Chris has recently completed a prison sentence for driving the getaway car in armed robbery. He says that he was asked to drive the car because his friends knew him as a reliable person who would not panic in a stressful situation. While he was in prison he completed some basic skills courses, and obtained some support for previously undiagnosed dyslexia. Chris kept himself occupied in prison, finding work in the garden and undertaking kitchen and laundry duties.
Chris would like to get a job in catering, as he enjoyed the lively activity of a busy kitchen, and found that he had a natural aptitude for preparing food. At the same time, he is quite open to the idea of getting any job at all to establish a solid work history – and an income – while he considers his options.
Indira seeks some up-to-date advice from a specialist charity about disclosing convictions, and discusses with Chris how to disclose his offending behaviour in the best way. They agree that Chris would feel most comfortable if he were to write a letter to the employer after he has been offered an interview, but before the interview itself, so that they can ask him any questions they want to, and he can be open and honest.
Indira also encourages Chris to make good use of his network. Chris does not use social media much, but Jackie encourages him to post on Facebook that he is looking for catering work, and ask if anyone knows of any opportunities. Chris talks to all his friends, and finds out that some of them do know people who work in pubs, cafes and restaurants in the local area. He asks if they will introduce him to their contacts so he can find out more about the local employers, and whether any of them are likely to be taking on staff.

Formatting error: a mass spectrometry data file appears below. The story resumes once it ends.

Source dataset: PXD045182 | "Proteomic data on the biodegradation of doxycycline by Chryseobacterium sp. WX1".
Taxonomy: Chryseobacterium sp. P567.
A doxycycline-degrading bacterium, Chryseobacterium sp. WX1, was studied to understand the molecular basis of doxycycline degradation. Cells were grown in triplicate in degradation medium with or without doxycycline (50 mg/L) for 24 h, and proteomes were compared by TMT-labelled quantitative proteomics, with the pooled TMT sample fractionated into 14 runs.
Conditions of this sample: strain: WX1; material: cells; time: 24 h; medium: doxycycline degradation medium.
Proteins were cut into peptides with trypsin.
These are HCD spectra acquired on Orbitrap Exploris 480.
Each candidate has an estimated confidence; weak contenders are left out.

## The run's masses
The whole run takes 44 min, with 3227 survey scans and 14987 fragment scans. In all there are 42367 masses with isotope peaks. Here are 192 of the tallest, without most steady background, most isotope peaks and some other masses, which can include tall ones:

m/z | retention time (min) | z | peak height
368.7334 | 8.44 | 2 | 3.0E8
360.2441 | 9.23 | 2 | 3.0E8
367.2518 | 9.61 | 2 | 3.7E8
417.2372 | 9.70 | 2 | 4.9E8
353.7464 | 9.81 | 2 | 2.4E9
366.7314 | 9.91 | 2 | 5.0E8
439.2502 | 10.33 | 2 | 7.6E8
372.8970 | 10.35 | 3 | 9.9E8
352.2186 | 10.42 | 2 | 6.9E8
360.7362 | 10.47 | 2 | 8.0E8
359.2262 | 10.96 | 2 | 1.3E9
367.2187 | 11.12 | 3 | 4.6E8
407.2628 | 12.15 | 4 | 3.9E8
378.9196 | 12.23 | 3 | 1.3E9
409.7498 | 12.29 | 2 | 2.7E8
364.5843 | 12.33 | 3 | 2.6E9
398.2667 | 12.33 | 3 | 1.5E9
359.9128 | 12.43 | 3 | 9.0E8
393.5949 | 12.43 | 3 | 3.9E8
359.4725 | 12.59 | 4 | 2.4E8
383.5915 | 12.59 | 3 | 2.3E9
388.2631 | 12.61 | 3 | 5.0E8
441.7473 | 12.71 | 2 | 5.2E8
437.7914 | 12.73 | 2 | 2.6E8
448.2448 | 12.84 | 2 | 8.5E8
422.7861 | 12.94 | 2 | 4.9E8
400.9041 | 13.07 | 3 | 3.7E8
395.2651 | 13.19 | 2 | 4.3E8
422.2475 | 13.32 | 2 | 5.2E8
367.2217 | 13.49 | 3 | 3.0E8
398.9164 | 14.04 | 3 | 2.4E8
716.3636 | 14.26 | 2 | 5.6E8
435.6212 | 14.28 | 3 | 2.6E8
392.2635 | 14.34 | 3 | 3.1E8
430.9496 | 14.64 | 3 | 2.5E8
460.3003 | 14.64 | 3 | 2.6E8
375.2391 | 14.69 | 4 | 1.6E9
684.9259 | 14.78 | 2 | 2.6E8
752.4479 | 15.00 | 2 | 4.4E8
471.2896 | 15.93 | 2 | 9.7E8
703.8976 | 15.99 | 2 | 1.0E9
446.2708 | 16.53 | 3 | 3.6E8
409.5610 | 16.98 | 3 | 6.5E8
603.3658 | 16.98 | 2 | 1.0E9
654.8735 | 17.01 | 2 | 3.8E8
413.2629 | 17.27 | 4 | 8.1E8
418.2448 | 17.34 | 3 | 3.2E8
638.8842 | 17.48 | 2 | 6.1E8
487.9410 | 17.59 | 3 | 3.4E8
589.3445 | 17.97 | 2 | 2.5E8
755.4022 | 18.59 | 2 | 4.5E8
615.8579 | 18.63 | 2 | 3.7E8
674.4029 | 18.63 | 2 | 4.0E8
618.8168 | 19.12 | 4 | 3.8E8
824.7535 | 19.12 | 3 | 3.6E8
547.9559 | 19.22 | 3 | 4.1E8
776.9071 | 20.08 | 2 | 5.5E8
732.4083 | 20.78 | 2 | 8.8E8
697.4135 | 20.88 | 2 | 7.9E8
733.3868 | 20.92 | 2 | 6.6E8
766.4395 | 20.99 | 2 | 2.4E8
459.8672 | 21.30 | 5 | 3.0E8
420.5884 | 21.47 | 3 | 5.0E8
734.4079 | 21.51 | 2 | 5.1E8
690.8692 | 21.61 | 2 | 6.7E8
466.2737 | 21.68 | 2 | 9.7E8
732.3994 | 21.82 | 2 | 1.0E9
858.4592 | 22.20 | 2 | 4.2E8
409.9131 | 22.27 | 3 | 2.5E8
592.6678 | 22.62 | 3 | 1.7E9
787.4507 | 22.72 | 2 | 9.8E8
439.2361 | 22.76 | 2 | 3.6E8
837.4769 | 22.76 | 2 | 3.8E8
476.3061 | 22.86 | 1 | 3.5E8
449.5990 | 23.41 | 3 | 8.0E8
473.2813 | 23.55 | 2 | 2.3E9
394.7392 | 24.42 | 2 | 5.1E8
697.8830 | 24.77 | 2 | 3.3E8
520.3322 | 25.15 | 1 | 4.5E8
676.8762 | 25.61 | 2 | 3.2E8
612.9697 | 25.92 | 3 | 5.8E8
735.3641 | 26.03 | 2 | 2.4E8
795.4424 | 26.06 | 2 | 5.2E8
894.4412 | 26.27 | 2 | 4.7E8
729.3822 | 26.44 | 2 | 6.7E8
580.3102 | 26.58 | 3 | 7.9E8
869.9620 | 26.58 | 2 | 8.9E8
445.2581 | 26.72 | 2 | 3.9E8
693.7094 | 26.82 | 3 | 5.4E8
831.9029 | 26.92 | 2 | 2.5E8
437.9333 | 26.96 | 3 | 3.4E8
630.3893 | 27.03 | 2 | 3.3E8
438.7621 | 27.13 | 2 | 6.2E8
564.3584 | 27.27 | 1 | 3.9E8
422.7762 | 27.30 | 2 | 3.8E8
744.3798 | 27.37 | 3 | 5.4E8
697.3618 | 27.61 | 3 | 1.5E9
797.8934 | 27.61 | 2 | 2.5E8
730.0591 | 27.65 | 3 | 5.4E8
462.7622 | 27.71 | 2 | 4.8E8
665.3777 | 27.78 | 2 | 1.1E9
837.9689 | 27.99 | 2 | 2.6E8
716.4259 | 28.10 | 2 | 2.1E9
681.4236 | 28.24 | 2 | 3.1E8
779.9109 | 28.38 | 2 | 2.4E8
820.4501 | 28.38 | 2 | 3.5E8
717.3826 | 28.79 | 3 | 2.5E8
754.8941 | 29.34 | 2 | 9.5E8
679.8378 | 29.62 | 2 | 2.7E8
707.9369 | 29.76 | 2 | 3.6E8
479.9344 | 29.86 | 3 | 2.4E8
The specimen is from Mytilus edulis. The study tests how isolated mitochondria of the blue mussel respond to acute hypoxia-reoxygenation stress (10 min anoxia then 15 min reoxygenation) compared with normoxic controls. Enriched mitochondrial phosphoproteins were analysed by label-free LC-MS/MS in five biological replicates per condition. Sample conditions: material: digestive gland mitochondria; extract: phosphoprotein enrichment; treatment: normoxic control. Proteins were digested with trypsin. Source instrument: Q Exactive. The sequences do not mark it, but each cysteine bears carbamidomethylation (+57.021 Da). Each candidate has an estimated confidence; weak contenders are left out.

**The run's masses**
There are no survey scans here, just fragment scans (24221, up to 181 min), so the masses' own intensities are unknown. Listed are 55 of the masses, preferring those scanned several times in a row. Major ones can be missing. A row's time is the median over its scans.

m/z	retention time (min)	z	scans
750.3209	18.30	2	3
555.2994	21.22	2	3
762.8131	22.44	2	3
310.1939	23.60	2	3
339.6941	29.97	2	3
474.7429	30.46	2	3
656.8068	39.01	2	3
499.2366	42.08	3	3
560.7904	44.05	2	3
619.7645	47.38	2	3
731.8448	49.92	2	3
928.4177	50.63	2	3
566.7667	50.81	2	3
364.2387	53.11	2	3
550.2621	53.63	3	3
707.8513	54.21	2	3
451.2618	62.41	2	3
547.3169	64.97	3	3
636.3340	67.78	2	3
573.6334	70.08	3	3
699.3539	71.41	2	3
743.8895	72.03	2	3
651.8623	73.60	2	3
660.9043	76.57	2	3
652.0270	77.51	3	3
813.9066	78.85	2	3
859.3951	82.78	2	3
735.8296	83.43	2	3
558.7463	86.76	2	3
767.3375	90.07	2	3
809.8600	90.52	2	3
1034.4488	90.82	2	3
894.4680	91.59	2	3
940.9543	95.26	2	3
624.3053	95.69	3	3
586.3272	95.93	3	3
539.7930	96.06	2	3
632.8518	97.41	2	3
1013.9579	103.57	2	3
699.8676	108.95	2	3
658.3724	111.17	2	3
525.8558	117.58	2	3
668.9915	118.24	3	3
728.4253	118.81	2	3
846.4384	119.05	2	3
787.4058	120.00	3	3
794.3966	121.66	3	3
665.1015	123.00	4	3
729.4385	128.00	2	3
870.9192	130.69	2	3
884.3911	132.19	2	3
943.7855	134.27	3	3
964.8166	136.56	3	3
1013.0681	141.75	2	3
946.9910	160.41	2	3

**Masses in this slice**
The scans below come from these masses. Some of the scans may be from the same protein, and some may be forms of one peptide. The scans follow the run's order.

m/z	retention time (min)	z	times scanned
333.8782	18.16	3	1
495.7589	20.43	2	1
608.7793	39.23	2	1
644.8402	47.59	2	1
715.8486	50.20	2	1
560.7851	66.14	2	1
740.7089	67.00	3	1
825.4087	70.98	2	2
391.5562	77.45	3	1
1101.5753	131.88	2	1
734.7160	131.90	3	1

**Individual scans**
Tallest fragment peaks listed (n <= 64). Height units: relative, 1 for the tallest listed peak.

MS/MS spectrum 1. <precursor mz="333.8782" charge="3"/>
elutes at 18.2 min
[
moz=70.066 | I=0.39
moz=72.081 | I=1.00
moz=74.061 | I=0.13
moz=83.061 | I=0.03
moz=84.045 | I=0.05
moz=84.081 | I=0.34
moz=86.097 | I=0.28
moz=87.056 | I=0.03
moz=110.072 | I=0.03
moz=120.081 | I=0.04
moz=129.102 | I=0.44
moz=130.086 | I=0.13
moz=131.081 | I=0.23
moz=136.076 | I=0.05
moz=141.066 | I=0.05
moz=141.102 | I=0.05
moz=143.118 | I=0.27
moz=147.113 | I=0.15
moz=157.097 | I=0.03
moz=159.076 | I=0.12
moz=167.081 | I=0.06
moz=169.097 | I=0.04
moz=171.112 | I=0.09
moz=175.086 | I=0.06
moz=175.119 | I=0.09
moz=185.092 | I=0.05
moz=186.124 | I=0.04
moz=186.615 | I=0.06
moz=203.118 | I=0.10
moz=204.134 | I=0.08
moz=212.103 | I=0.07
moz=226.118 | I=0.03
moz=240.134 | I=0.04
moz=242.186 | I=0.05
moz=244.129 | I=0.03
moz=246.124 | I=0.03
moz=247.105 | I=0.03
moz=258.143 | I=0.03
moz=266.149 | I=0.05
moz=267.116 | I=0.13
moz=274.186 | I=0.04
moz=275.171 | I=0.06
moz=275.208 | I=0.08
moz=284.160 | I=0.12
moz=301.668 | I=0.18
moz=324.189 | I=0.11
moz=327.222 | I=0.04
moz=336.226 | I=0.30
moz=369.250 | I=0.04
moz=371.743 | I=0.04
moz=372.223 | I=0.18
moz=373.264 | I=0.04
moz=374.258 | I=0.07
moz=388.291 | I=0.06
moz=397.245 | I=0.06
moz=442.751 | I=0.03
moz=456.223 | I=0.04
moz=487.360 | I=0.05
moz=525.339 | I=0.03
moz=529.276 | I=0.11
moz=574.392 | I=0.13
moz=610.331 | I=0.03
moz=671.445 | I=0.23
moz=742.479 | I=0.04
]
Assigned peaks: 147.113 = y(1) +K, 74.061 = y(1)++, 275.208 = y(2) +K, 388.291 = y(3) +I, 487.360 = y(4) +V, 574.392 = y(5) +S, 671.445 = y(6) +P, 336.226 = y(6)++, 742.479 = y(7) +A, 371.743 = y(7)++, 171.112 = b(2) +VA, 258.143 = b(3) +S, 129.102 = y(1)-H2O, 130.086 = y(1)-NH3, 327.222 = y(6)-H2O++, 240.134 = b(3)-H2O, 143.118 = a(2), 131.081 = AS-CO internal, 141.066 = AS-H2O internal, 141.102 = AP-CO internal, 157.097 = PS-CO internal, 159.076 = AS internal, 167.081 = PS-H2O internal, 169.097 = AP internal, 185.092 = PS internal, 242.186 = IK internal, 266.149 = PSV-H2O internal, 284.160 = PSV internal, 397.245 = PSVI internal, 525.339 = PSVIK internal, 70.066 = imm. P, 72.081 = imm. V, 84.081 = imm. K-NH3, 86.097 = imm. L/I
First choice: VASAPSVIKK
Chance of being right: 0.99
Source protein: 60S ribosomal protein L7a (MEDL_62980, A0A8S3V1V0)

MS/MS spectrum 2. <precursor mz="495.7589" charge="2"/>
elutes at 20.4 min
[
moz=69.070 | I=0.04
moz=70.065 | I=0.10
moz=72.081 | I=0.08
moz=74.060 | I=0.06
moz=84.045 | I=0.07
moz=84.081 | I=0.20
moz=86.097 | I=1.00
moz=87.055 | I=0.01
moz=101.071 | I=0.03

Indira helps Chris to create a CV so that he has something to bring with him when he meets these employers. Since Chris has no regular work history, they create a skills-based CV which highlights Chris’s catering skills, teamwork, ability to organise others, ability to operate in a stressful environment and reliability.
Indira also shows Chris a number of websites where catering jobs are regularly advertised, and offers him some support with completing the application forms.
Since Chris has no experience of formal job interviews, and is rather anxious at the thought of having to present himself to others, Indira encourages him to visualise how he will enter the room. She gets him to think about his body language: what he will wear; what he will say; how he will shake hands and then sit down. They also role play possible interview questions, until Chris feels well prepared.
Chris has a habit of slumping in his chair, with his arms folded protectively, so Indira encourages him to sit up straight and see what difference this makes to how he feels. Chris finds that he feels more confident and speaks more calmly when he sits up straight.
Finally, Indira helps Chris to practice what he will say about his time in prison, and how he will explain what he learnt from the experience. Chris needs to sound authentic and genuine, rather than rehearsed, so Indira helps Chris to identify the main points he wants to make, and they discuss how he can explain his change of attitude and regret for past mistakes.